We begin with making a deposit of S10,000 by customers at SunTrust Bank.  By keeping 10 percent of the deposit (10,000 x 0.10) $1,000 as its required reserve, it lends the rest—its excess reserve of $9,000 to various borrowers.  In the second round, we assume that $9,000 loaned by SunTrust and spent by borrowers get deposited at Wachovia Bank.  Now Wachovia Bank after keeping the required reserve of ($9,000 x 0.10) $900 lends the rest.  In the third round we assume that ($9,000 - $900) $8,100 of excess reserve is loaned out by Wachovia bank and returns as deposits at  Bank of America which has to keep only  ($8,100 x 0.10) $810 as a reserve and lends the rest ($8,100 - $810) $7,290 to other borrowers. This process we assume continues until no money is left to be deposited or loaned.

We summarize the above process as below:


Round One

SunTrust Bank

The deposit  received          = $10,000

Required reserve of 10%           1,000

Excess reserve                   =    9,000

Money loaned and “created by SunTrust Bank     =  $9,000

Round Two


Wachovia Bank

The deposit  received          = $ 9,000

Required reserve of 10%              900

Excess reserve                   =    8,100


Money loaned and “created by Wachovia Bank      =  $8,100

Round Three

Bank of America

The deposit  received          = $ 8,100

Required reserve of 10%              810

Excess reserve                   =    7,290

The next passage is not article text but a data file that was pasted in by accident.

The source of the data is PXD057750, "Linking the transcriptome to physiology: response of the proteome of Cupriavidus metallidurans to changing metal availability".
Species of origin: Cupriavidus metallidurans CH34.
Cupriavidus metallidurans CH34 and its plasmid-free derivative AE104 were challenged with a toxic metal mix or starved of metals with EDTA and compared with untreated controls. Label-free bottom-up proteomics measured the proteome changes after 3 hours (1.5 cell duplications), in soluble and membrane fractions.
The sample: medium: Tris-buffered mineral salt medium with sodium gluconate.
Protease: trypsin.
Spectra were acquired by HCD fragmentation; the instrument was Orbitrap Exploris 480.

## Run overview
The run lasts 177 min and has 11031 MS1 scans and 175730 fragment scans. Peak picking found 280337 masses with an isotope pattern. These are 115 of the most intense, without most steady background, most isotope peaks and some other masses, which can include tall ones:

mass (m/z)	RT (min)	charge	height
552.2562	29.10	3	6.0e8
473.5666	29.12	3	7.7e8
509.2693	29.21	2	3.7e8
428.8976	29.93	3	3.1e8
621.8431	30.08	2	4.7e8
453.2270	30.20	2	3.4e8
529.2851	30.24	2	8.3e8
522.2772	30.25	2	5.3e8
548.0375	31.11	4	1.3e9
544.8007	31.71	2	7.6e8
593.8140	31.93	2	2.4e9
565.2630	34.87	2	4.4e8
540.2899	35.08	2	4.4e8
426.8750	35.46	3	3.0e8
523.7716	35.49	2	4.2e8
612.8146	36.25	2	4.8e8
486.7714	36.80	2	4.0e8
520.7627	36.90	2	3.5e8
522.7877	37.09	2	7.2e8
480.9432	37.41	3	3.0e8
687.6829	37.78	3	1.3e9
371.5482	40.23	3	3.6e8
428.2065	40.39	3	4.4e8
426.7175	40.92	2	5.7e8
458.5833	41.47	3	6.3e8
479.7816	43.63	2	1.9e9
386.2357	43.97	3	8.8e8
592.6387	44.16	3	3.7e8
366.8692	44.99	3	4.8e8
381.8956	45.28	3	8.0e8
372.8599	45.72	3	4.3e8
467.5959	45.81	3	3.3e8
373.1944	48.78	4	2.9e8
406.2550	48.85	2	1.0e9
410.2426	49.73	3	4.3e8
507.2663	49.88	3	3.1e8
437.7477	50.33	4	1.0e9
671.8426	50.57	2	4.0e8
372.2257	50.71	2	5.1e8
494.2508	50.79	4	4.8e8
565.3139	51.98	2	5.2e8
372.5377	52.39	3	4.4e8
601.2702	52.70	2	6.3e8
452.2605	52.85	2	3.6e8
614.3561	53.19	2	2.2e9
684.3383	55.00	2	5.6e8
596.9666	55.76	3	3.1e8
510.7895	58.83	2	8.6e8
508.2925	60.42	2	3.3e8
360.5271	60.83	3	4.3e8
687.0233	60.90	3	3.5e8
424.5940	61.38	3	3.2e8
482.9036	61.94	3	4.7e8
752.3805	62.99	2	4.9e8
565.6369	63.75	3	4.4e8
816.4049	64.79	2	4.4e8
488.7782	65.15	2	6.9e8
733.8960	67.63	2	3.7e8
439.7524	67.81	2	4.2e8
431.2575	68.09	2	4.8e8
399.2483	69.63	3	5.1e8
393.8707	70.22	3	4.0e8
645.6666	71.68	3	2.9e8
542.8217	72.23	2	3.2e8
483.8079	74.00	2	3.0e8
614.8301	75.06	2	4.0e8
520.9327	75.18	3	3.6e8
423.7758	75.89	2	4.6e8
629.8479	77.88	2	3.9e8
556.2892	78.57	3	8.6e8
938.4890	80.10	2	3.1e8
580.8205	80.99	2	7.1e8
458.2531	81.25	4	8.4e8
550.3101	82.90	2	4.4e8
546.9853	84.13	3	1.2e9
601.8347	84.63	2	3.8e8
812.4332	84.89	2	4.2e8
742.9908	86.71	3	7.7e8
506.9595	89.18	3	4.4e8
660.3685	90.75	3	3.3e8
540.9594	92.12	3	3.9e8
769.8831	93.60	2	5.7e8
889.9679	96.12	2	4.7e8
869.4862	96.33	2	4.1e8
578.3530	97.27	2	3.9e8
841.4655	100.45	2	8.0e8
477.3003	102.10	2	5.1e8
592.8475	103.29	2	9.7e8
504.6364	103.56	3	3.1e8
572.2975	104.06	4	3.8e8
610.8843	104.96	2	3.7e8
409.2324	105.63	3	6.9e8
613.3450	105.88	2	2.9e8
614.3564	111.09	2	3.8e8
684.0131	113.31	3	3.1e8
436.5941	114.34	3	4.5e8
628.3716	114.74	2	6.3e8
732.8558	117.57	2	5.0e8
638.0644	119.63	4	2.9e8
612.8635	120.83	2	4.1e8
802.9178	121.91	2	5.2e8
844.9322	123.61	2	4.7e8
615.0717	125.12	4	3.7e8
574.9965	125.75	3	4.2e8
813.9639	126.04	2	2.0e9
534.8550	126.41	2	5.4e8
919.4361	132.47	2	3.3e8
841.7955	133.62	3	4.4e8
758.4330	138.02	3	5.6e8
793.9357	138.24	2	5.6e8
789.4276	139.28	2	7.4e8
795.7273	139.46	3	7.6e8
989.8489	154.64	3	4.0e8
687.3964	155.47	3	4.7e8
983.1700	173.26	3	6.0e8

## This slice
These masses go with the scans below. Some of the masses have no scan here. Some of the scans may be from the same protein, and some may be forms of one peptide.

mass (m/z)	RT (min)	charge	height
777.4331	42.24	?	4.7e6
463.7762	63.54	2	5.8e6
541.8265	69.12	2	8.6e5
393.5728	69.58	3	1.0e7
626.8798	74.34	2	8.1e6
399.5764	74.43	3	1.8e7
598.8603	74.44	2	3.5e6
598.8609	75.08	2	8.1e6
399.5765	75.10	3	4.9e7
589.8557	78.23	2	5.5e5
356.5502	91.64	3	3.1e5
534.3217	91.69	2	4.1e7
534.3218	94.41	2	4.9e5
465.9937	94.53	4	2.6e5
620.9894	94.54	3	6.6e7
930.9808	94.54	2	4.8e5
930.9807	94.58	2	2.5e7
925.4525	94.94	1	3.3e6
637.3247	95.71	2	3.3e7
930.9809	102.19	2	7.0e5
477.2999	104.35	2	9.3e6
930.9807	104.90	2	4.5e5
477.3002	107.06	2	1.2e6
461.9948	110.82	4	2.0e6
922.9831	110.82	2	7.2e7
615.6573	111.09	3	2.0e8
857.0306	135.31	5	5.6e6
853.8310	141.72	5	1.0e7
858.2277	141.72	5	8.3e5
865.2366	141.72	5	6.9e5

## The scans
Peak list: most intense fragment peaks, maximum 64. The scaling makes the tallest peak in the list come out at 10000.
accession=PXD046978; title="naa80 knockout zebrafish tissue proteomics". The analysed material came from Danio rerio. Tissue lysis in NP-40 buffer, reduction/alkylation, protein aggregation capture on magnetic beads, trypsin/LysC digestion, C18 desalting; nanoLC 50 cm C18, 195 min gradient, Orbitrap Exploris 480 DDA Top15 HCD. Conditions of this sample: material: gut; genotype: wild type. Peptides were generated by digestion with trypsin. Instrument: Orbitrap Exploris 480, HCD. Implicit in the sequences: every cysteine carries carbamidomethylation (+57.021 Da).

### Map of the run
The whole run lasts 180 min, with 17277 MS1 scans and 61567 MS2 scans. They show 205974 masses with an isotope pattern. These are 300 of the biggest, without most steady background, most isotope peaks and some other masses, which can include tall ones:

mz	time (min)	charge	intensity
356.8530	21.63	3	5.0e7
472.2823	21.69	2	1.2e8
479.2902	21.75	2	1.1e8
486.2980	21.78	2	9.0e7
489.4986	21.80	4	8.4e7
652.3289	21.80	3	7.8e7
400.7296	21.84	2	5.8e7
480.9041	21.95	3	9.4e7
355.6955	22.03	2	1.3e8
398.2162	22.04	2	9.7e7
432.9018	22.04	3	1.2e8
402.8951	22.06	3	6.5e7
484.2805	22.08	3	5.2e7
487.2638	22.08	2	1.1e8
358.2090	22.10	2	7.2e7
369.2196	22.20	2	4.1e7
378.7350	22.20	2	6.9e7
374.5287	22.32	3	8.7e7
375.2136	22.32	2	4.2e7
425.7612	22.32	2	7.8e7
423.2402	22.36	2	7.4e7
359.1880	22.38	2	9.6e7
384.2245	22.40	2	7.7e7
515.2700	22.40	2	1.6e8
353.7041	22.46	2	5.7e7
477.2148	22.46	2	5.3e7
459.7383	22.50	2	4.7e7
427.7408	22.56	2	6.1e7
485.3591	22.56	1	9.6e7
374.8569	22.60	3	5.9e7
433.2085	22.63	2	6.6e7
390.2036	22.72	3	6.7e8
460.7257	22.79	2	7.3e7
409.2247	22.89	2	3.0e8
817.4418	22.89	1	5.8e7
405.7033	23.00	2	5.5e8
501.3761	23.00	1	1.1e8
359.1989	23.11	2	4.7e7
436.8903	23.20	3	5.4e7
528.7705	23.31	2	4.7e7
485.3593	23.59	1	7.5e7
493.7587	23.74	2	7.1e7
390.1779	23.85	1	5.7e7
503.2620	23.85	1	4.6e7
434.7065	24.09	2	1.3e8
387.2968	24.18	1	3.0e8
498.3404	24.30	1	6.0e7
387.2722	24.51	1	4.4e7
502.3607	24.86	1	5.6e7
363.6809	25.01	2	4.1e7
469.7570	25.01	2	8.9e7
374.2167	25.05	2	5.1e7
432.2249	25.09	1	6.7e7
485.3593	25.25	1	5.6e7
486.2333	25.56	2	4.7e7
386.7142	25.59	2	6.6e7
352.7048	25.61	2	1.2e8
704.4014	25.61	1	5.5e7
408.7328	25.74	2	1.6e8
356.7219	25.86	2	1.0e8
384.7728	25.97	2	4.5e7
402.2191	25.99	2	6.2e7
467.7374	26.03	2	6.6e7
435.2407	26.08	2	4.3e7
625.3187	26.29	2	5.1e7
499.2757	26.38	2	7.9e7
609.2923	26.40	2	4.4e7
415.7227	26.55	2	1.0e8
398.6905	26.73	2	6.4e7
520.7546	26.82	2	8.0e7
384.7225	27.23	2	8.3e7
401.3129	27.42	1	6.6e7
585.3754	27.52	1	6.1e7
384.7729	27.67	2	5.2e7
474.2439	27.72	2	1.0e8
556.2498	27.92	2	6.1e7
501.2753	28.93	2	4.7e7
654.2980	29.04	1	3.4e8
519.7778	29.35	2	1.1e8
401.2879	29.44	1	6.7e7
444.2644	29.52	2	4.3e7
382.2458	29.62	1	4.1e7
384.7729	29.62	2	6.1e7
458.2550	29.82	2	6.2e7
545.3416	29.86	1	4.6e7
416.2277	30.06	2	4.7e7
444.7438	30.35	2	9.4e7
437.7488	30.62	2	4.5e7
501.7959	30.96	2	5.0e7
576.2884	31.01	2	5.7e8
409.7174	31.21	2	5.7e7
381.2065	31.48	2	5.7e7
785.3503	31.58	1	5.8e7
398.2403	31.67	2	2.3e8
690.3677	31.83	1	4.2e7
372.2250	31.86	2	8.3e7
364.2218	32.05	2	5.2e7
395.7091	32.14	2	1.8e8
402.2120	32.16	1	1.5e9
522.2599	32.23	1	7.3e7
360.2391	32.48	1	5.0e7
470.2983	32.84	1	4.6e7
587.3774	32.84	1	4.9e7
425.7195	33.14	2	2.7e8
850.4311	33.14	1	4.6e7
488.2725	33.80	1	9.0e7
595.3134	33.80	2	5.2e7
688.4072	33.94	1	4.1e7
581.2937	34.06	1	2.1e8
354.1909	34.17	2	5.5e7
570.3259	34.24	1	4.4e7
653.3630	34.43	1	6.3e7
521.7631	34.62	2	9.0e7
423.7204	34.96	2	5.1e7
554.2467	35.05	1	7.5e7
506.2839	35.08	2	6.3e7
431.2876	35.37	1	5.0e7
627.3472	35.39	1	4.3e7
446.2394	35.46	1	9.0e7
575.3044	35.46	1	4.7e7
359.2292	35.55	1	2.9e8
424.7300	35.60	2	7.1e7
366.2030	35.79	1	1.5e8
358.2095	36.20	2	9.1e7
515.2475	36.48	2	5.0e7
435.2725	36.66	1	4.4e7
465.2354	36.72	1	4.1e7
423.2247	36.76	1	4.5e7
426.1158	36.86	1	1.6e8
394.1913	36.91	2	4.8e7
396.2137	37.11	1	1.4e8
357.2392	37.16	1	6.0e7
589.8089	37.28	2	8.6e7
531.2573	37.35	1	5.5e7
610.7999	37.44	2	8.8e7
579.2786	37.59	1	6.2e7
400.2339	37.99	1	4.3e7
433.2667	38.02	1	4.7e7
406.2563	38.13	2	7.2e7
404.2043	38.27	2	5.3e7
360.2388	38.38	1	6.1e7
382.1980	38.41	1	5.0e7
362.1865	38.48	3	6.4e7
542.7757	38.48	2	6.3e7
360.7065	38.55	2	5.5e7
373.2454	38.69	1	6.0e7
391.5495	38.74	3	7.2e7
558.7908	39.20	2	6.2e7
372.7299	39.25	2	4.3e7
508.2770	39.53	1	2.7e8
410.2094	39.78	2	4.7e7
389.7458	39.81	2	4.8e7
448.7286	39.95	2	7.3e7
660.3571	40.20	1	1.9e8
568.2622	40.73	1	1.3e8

Money loaned and “created by Bank of America      =  $7,290


Total money “created” by the above banks   = $24,390

Should we continue with the above process of

receiving deposits and lending their excess

reserves by other banks all over the nation, they

will be able to “create” additional money:           =    65,610

Total money the entire banking system          

of the U.S. would be able to create                =  $90,000

One can estimate the amount of money a nation’s banking system is able to create, under the assumptions mentioned above,  by using a simple formula called the Money Multiplier.  It is explained below:

Money Multiplier (M) is the number of times the original deposit gets multiplied through the demand deposit expansion.  It is calculated by dividing 1 with required reserve ratio (R).                

M = 1/R = 1/(10/100)  =  1/0.10  = 10                  


Should the required reserve ratio decrease to 5 percent, money multiplier will increase to: 1/.5 = 20.  In case it increases to 20%, the money multiplier will fall to 1/.20 = 5.

Thus there is an inverse relationship between the required reserve ratio and the money multiplier.  Yet it is important to note that the real life money multiplier is much smaller than the theoretical one for the following reasons:

1.       Banks do not and cannot lend all of their excess reserves.

2.       Money lent to borrowers is not immediately spent by them.

3.       Money borrowed and spent does not necessarily gets re-deposited into another bank.

Such “leakages” from the deposit expansion process slows down and reduces the multiplier.  Actually the real life money multiplier is between 2.0 and 3.0.  However, using the required reserve ratio is one of the important tools of  Fed’s monetary policy. In times of high inflation when too much money is chasing too few goods and services, The Fed may increase the required reserve ratio.  When money is tight and prices in general are falling, which is possible but not common, The Fed can lower the required reserve ration.